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One of the more than 150 of sexual assault accusers who helped bring down former U.S. Olympic gymnastic team physician Larry Nassar turned her outrage on Friday toward the school that long harbored the disgraced doctor.
Kaylee Lorincz, 18, stood in front of the Michigan State University Board of Trustees meeting filled with protesters and accused interim President John Engler of trying to coerce her into quietly settling her civil lawsuit against the university at a meeting last month where her lawyer wasn’t present.
“I am continually shocked by your lack of action and Interim President Engler’s callous and disrespectful words,” Lorincz said in her statement to the Board.
According to her account, the payoff attempt occurred on March 28, when the teenager and her mother, Lisa Lorincz, went to MSU offices to sign up to speak at this month’s Board of Trustees meeting.
Running into Engler in the hallway, Lorincz said she professed her love for the university and her desire to help the school heal the broken trust from the Nassar scandal. Instead, she says, the pair were ushered into a conference room in which Engler was joined by an MSU counsel, Carol Viventi, who was not introduced as a lawyer at the time.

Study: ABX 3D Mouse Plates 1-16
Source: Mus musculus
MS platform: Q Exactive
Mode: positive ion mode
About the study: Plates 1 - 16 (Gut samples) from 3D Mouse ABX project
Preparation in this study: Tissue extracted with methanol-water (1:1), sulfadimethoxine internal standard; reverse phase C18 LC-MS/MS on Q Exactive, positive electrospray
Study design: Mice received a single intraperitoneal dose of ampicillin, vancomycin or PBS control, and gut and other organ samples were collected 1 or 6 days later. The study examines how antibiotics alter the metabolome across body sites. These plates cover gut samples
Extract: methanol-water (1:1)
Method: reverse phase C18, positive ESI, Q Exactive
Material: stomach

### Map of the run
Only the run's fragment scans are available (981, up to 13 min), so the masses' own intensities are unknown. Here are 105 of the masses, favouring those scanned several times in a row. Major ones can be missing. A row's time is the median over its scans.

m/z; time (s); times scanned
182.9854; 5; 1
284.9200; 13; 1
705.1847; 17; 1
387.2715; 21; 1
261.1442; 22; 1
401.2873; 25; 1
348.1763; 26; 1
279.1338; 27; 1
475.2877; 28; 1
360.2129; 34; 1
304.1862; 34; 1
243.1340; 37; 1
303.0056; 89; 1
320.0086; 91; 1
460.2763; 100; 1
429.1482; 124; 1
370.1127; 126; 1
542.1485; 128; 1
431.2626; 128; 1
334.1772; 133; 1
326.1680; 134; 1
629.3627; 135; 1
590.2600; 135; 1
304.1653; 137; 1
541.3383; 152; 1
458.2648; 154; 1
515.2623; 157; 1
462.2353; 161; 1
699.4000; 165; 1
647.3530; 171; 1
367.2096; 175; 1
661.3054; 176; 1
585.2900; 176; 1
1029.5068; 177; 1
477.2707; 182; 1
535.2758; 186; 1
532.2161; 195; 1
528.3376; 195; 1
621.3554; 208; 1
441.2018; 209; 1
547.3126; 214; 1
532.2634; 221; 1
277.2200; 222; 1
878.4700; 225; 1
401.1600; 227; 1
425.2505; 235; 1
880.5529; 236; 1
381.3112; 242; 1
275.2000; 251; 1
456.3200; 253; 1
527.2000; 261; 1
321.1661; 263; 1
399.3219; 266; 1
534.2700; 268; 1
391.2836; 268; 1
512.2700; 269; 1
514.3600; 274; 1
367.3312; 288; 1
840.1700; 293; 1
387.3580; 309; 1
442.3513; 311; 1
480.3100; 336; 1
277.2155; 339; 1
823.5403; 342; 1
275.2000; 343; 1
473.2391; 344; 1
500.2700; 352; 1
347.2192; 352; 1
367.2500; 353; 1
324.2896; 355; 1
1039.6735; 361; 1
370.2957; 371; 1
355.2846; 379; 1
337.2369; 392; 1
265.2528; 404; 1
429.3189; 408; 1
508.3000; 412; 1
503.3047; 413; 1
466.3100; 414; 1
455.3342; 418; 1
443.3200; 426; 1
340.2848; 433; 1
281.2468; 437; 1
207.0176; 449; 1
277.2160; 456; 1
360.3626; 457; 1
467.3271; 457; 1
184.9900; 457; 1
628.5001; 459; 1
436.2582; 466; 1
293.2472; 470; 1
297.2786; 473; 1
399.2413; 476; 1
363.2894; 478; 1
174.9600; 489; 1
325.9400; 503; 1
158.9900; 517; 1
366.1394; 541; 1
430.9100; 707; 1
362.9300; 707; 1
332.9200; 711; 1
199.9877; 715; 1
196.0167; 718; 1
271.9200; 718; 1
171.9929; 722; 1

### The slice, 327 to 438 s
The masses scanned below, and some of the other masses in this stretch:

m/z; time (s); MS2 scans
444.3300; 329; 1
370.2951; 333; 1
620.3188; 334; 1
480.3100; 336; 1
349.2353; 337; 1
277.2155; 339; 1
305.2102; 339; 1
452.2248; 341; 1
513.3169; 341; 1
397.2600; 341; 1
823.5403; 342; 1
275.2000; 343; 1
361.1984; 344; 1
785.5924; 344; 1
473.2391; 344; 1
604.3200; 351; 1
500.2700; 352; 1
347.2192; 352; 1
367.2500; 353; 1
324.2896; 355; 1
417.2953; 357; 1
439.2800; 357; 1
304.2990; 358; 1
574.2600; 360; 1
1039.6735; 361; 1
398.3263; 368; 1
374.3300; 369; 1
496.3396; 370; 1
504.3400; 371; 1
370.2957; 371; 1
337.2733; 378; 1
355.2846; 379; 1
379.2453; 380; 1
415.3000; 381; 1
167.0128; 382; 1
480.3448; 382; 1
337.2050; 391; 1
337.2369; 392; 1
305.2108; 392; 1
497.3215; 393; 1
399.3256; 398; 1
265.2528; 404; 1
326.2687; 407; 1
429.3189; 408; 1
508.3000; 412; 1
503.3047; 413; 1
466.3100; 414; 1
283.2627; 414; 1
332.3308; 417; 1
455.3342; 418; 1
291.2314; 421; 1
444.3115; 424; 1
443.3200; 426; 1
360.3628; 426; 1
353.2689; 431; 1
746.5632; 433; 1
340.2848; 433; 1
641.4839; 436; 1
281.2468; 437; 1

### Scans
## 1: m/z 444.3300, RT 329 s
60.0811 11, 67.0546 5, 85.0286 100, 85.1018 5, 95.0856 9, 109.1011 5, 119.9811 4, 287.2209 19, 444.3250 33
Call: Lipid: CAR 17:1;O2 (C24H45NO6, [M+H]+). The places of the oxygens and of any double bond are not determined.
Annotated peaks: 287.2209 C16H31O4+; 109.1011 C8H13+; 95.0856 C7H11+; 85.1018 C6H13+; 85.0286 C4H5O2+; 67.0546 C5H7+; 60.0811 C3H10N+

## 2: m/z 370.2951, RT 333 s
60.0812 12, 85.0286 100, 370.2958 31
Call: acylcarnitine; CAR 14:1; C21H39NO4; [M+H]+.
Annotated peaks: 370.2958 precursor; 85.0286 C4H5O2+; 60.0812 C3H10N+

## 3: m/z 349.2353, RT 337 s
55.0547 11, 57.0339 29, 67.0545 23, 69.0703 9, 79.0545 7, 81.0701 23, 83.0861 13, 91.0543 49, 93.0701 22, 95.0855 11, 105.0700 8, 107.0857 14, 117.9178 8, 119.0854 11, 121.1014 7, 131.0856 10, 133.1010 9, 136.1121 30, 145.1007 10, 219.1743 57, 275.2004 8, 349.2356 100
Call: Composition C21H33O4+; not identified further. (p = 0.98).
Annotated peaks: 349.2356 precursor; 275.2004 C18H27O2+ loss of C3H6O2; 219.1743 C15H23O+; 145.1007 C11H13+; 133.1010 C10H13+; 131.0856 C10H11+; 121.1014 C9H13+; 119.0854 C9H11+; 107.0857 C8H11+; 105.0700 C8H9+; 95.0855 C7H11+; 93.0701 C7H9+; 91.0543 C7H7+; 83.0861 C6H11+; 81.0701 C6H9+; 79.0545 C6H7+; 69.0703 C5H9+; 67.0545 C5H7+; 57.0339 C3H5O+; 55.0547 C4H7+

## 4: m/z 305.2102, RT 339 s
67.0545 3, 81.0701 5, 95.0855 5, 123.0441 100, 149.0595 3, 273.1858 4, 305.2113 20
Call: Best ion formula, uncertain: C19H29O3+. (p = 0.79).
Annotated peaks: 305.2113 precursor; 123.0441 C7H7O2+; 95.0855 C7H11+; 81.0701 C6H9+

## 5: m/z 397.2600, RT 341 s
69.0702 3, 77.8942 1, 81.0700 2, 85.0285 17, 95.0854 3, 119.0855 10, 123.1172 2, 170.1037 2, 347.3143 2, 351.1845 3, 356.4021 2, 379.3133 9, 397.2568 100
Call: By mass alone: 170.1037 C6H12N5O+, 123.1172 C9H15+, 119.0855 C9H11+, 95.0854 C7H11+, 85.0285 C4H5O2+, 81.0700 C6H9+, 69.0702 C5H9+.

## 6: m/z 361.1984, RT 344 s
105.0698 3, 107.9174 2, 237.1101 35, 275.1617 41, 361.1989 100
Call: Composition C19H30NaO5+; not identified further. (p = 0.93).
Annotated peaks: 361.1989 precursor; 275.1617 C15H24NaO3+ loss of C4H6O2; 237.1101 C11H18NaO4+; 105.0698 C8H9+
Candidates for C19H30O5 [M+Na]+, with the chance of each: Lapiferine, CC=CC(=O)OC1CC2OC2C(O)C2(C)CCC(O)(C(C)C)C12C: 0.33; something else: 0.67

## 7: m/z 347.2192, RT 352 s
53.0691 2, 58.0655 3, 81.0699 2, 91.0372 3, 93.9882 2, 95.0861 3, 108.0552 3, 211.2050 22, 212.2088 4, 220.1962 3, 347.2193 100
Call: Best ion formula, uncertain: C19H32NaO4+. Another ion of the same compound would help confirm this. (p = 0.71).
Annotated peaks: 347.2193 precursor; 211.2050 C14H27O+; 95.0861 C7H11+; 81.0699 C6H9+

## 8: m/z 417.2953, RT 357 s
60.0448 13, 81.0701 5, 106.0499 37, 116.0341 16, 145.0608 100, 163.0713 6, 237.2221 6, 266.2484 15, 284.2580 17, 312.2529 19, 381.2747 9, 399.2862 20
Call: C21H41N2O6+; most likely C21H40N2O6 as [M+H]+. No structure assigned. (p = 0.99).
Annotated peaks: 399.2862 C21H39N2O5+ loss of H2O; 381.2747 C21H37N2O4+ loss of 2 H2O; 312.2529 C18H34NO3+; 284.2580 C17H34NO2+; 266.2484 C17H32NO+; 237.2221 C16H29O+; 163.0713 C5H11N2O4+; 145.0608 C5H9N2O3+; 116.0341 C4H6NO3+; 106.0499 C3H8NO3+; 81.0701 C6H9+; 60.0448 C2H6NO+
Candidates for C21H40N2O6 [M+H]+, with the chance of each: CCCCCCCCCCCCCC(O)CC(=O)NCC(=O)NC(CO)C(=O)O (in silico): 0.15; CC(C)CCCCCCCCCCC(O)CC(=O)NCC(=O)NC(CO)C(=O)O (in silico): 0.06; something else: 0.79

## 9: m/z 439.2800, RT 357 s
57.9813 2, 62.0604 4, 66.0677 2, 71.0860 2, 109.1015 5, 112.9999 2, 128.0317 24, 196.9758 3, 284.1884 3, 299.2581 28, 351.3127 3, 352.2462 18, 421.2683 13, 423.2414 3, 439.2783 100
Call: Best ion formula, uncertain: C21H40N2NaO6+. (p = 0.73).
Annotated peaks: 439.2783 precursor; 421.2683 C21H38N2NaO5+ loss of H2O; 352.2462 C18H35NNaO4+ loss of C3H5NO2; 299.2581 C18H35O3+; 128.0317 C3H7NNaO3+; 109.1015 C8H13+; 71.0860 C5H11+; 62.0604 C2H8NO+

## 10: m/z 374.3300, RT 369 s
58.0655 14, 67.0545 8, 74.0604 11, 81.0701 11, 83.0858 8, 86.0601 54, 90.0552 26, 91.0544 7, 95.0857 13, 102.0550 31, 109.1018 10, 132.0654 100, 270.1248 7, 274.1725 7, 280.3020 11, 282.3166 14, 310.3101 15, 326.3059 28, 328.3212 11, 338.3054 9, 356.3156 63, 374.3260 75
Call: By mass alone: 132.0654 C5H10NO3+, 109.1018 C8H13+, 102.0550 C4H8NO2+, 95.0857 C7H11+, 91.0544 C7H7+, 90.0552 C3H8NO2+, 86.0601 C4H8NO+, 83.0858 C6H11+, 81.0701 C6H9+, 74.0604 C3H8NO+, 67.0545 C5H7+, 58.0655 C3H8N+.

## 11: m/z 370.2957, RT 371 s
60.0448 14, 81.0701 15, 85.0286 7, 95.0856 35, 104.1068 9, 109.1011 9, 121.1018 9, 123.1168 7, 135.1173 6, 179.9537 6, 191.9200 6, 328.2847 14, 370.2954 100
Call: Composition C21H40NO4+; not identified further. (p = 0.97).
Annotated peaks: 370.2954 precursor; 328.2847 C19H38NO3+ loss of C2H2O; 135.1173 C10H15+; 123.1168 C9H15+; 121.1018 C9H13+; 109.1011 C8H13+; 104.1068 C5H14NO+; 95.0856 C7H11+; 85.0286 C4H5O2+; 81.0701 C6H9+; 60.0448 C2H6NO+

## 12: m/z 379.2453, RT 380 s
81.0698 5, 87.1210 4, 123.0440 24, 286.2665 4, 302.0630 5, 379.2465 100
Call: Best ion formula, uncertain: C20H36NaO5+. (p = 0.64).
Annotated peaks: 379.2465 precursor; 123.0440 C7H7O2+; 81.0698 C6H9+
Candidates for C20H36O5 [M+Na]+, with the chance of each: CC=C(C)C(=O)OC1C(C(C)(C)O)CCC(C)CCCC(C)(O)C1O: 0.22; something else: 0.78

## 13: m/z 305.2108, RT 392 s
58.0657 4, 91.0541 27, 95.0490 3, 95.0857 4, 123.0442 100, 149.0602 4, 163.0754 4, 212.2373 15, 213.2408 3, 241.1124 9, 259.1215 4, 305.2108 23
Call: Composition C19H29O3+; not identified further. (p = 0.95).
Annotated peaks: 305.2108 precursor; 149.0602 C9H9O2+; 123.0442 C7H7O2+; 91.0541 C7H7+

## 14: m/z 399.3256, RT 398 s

“Mr. Engler then looked directly at me and asked, ‘Right now if I wrote you a check for $250,000 would you take it?'” the younger Lorincz said in her statement.
The meeting allegedly went downhill from there, particularly after Kaylee’s mother, Lisa, broached the subject of the recent arrest of Nassar’s boss at the school, Dean William Strampel, for allegedly groping and propositioning medical students and collecting nude pictures of students on his work computer.
“You can’t even adequately convey his body language and his tone in a statement,” Lisa Lorincz, Kaylee’s mother, told NBC News after the hearing ended.
“He turned away from me during the meeting and blocked me, and just was speaking to Kaylee. He sat back in his chair in a way that said, this was no big deal to him.”
Engler’s short tenure has not been one for the textbooks since he took the post in January after the previous president, Lou Anna Simon, resigned hours after Nassar was sentenced to 40 to 175 years in prison for crimes involving Michigan State athletes. A federal investigation was opened in February over the school’s record on handling sexual assault cases linked to the Nassar case.
And just this week Engler has come under fire for his handling of a new lawsuit from a Michigan State University student who alleges she was raped by three members of the men’s basketball team in 2015 — then discouraged by a campus counseling center from reporting the crime to police.
In response to the suit, the school released a detailed response Tuesday that called many of the allegations “untrue.”
At Friday’s hearing, though, Engler expressed regret over his school’s initial statement in that response, which “provided an unnecessary amount of detail” that may have violated the woman’s privacy.